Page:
Checklist: how to maintain a conventional bicycle

Check out these tips from iFood Decola and find out what you should check to pedal well

Adopt bicycles as a mode of transport, including for make deliveries, alleviates the impact on the environment, since it is not powered by fossil fuels. 

Cycling is also good for your health, especially when the skinny one is the traditional one, which demands physical exercise. But, to make the most of these benefits, conventional bike maintenance needs to be up to date.

Carrying out preventative maintenance on your bike is a matter of traffic Safety —after all, failure to check the condition of the bike can cause accidents. Furthermore, not taking care of it can increase expenses due to premature wear or unusability of its components.

A simple example of how the lack of maintenance destroys the bicycle is in a brake component, the shoe. It is the rubber pad that causes friction with the wheel to brake the vehicle.

When it is misaligned, it can cause cuts in the tire. If the shoe rubber is too worn, it could even damage the wheel.

Lack of lubrication is another problem that cannot be neglected, as it leads to premature wear of the gear and chain — and increases the risk of falls.

Keep an eye on the checklist and signs

To guide anyone who wants to know what maintenance is required, the iFood News gathers tips from the course “Bike mechanics: what you need to review”, made available free of charge by iFood Takes Off (platform for quick personal and professional qualification content for iFood partners) to delivery drivers. The course was developed in partnership with Sesi.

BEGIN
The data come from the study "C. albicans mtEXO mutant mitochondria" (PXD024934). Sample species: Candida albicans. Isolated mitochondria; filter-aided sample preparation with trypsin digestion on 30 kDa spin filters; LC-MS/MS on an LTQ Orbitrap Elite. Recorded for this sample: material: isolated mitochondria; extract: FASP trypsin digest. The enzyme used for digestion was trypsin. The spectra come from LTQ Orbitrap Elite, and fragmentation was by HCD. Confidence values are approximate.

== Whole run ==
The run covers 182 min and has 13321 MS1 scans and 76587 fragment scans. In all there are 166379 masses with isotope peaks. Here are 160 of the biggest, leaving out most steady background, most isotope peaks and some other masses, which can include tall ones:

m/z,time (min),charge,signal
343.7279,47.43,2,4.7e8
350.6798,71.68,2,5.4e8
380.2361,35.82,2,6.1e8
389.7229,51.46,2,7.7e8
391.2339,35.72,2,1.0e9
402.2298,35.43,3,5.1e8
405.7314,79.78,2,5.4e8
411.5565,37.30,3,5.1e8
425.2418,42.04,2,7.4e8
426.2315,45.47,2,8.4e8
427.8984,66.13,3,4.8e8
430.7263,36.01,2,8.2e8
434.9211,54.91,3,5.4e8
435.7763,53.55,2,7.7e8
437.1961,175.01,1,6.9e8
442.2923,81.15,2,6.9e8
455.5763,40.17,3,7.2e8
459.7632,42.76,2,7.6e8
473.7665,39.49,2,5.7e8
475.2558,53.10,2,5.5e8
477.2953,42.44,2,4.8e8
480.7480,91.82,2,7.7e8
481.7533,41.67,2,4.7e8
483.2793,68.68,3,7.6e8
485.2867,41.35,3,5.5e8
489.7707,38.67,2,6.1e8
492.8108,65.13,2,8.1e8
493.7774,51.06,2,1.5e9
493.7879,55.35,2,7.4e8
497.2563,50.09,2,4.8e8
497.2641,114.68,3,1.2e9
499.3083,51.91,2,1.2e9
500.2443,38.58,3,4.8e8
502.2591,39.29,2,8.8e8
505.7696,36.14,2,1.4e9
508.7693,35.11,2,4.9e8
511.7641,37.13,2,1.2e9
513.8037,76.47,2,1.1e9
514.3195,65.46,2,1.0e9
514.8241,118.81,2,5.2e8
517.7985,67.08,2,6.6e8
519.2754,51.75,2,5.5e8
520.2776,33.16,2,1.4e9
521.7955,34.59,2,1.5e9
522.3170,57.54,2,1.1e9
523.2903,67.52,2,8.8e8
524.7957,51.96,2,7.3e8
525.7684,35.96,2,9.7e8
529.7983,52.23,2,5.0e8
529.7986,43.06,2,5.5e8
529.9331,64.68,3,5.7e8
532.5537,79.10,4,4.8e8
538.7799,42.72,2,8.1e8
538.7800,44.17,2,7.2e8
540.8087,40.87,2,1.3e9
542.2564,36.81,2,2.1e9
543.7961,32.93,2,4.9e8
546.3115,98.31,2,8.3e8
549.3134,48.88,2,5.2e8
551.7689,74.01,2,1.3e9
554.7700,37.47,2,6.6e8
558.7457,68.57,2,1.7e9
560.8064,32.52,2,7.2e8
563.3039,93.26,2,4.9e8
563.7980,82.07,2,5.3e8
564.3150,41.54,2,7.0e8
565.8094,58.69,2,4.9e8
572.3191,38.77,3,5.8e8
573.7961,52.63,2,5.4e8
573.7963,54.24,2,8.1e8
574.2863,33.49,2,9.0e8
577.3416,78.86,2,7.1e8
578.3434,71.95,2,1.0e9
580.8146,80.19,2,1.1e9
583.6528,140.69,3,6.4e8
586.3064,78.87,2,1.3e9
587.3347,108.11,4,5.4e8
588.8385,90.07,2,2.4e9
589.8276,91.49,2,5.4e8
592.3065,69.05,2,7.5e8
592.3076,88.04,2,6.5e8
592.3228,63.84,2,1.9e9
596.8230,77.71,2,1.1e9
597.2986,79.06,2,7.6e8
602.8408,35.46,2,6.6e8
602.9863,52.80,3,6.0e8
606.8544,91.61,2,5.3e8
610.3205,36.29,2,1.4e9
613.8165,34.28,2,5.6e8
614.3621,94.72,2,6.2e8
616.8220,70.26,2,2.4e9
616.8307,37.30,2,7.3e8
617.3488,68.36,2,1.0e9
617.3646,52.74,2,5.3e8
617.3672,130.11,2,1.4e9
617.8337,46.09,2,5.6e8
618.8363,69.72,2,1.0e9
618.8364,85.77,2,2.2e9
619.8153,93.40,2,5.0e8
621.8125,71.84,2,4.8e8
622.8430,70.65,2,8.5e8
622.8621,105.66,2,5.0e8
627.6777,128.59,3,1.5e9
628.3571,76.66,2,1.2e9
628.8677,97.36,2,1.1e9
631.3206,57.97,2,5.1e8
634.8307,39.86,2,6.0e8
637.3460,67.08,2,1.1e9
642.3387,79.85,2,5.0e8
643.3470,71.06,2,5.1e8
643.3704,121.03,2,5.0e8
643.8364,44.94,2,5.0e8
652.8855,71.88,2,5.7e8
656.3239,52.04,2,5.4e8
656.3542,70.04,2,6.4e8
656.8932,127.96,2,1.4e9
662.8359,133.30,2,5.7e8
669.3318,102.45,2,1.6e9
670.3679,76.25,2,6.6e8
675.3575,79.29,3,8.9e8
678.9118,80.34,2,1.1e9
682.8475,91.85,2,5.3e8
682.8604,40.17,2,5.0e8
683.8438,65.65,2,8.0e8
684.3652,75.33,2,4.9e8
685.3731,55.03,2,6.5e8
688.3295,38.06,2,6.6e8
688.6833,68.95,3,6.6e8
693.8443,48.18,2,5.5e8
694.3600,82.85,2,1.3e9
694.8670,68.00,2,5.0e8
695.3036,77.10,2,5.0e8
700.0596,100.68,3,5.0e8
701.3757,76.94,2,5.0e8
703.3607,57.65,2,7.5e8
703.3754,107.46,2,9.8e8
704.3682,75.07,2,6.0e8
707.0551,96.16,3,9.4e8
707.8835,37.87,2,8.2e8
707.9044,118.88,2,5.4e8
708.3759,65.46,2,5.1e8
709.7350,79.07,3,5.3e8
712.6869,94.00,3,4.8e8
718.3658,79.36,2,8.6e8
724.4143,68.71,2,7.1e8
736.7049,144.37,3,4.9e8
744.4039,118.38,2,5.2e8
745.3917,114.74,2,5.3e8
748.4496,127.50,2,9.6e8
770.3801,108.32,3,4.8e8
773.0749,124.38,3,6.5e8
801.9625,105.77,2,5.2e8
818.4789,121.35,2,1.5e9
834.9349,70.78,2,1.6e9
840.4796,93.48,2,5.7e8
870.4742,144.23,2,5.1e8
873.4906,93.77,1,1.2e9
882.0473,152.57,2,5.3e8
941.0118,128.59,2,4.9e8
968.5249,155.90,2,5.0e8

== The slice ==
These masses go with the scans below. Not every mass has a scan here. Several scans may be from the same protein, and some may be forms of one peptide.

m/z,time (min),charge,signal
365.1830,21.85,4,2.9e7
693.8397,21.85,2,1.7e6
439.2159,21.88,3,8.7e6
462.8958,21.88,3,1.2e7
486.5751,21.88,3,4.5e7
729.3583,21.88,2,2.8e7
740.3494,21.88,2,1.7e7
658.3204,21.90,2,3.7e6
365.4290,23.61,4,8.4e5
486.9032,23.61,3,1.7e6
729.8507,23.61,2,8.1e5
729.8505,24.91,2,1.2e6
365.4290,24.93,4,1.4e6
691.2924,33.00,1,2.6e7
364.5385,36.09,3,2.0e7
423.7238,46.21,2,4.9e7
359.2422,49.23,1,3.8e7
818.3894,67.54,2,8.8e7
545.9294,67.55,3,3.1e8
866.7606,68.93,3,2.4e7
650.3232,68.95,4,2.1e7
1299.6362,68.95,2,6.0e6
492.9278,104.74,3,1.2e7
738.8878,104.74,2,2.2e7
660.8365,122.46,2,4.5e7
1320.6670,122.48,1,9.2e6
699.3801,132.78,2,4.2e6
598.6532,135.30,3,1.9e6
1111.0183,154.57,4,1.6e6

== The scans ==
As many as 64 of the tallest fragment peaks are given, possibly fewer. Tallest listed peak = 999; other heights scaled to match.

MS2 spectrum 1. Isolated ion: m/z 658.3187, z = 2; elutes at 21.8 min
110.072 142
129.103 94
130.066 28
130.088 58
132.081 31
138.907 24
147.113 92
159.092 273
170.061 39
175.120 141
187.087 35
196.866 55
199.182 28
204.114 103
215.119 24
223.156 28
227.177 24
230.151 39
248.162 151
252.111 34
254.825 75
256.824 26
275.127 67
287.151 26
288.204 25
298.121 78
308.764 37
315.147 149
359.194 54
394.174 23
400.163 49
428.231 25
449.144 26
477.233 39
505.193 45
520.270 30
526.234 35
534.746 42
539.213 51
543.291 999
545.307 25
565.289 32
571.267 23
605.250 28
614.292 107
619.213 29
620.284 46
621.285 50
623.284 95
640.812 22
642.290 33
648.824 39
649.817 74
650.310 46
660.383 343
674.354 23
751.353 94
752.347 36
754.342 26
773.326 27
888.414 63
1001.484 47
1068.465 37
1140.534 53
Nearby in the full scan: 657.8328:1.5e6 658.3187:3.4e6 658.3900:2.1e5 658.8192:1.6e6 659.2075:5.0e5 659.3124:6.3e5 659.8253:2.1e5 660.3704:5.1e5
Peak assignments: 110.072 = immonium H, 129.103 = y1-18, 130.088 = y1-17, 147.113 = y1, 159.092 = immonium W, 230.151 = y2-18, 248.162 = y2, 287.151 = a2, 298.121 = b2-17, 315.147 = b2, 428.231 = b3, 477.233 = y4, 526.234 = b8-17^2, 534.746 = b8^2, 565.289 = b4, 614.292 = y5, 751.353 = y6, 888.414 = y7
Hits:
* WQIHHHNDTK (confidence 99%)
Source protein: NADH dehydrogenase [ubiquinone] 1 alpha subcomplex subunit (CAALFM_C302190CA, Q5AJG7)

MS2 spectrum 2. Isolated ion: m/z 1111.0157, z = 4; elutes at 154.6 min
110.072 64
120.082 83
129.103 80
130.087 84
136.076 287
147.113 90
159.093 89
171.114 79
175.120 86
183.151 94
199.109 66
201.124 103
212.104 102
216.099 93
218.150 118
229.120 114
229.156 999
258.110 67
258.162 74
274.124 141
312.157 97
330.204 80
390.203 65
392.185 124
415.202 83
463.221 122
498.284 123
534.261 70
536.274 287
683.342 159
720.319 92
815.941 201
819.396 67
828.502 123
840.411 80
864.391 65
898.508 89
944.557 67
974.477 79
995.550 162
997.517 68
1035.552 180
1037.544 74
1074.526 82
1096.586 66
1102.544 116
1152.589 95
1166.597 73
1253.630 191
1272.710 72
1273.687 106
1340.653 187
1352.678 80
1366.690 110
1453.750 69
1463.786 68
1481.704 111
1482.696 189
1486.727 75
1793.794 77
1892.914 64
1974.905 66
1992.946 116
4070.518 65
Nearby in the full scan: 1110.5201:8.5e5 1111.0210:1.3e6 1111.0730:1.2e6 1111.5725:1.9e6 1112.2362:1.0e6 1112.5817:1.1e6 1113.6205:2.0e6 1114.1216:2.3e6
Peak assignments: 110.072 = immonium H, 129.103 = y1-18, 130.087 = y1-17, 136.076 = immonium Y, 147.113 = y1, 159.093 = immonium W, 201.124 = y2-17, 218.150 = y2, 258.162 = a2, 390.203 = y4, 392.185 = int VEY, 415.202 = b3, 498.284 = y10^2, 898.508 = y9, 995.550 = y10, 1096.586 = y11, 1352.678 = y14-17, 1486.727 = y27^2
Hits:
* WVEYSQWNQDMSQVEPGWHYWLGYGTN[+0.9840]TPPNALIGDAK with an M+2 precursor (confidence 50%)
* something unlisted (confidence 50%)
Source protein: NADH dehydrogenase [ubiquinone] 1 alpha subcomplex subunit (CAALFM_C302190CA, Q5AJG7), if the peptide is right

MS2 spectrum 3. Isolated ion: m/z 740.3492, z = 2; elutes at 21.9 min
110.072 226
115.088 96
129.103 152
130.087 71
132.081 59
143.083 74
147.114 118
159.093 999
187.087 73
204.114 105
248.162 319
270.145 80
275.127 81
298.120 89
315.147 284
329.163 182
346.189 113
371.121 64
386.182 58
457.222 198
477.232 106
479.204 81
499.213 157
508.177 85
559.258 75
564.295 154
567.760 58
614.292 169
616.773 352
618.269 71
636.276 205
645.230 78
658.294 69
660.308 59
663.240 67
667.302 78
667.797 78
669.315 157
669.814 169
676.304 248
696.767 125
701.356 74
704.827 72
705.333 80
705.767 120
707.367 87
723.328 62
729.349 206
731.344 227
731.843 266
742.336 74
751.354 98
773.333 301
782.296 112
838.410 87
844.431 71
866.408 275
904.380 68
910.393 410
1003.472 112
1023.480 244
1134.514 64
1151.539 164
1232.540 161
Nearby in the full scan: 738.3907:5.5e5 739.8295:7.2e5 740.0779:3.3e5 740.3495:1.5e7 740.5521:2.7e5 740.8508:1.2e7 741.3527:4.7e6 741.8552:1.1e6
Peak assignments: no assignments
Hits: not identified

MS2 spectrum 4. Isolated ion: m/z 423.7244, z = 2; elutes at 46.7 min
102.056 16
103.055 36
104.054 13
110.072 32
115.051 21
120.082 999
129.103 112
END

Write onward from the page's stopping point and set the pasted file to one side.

To begin with, anyone who uses a conventional bike needs to keep an eye on the frequency of each type of preventive maintenance. And pay attention to the signs that something is not going well with the bike. 

Loose chains, for example, generally indicate gear wear. If they make noise, there is possibly a lack of lubrication.

As for the brakes, the tip is to check if they lock the wheels when activated and if they are released when the levers are released.

The alignment also needs to be on the radar. Check that the distance from the front tire to the fork is the same on both sides and do the same inspection of the rear tire in relation to the frame tubes.

To check if the tires are underinflated, simply press them with your hand. If they are, you will need to calibrate them. The maximum and minimum pressures recommended by the manufacturer are usually indicated on their side. Use maximum speed for asphalt and minimum speed on unpaved roads.

When it comes to washing, avoid using high-pressure cleaning machines: prefer a cloth and specific detergent.

Maintenance care must also be aligned with good traffic practices, such as the use of safety equipment for the driver, such as a helmet, and signaling with your arms when maneuvering.

Want a summary? Check out this checklist for conventional bike maintenance, which shows what needs to be checked — and how often.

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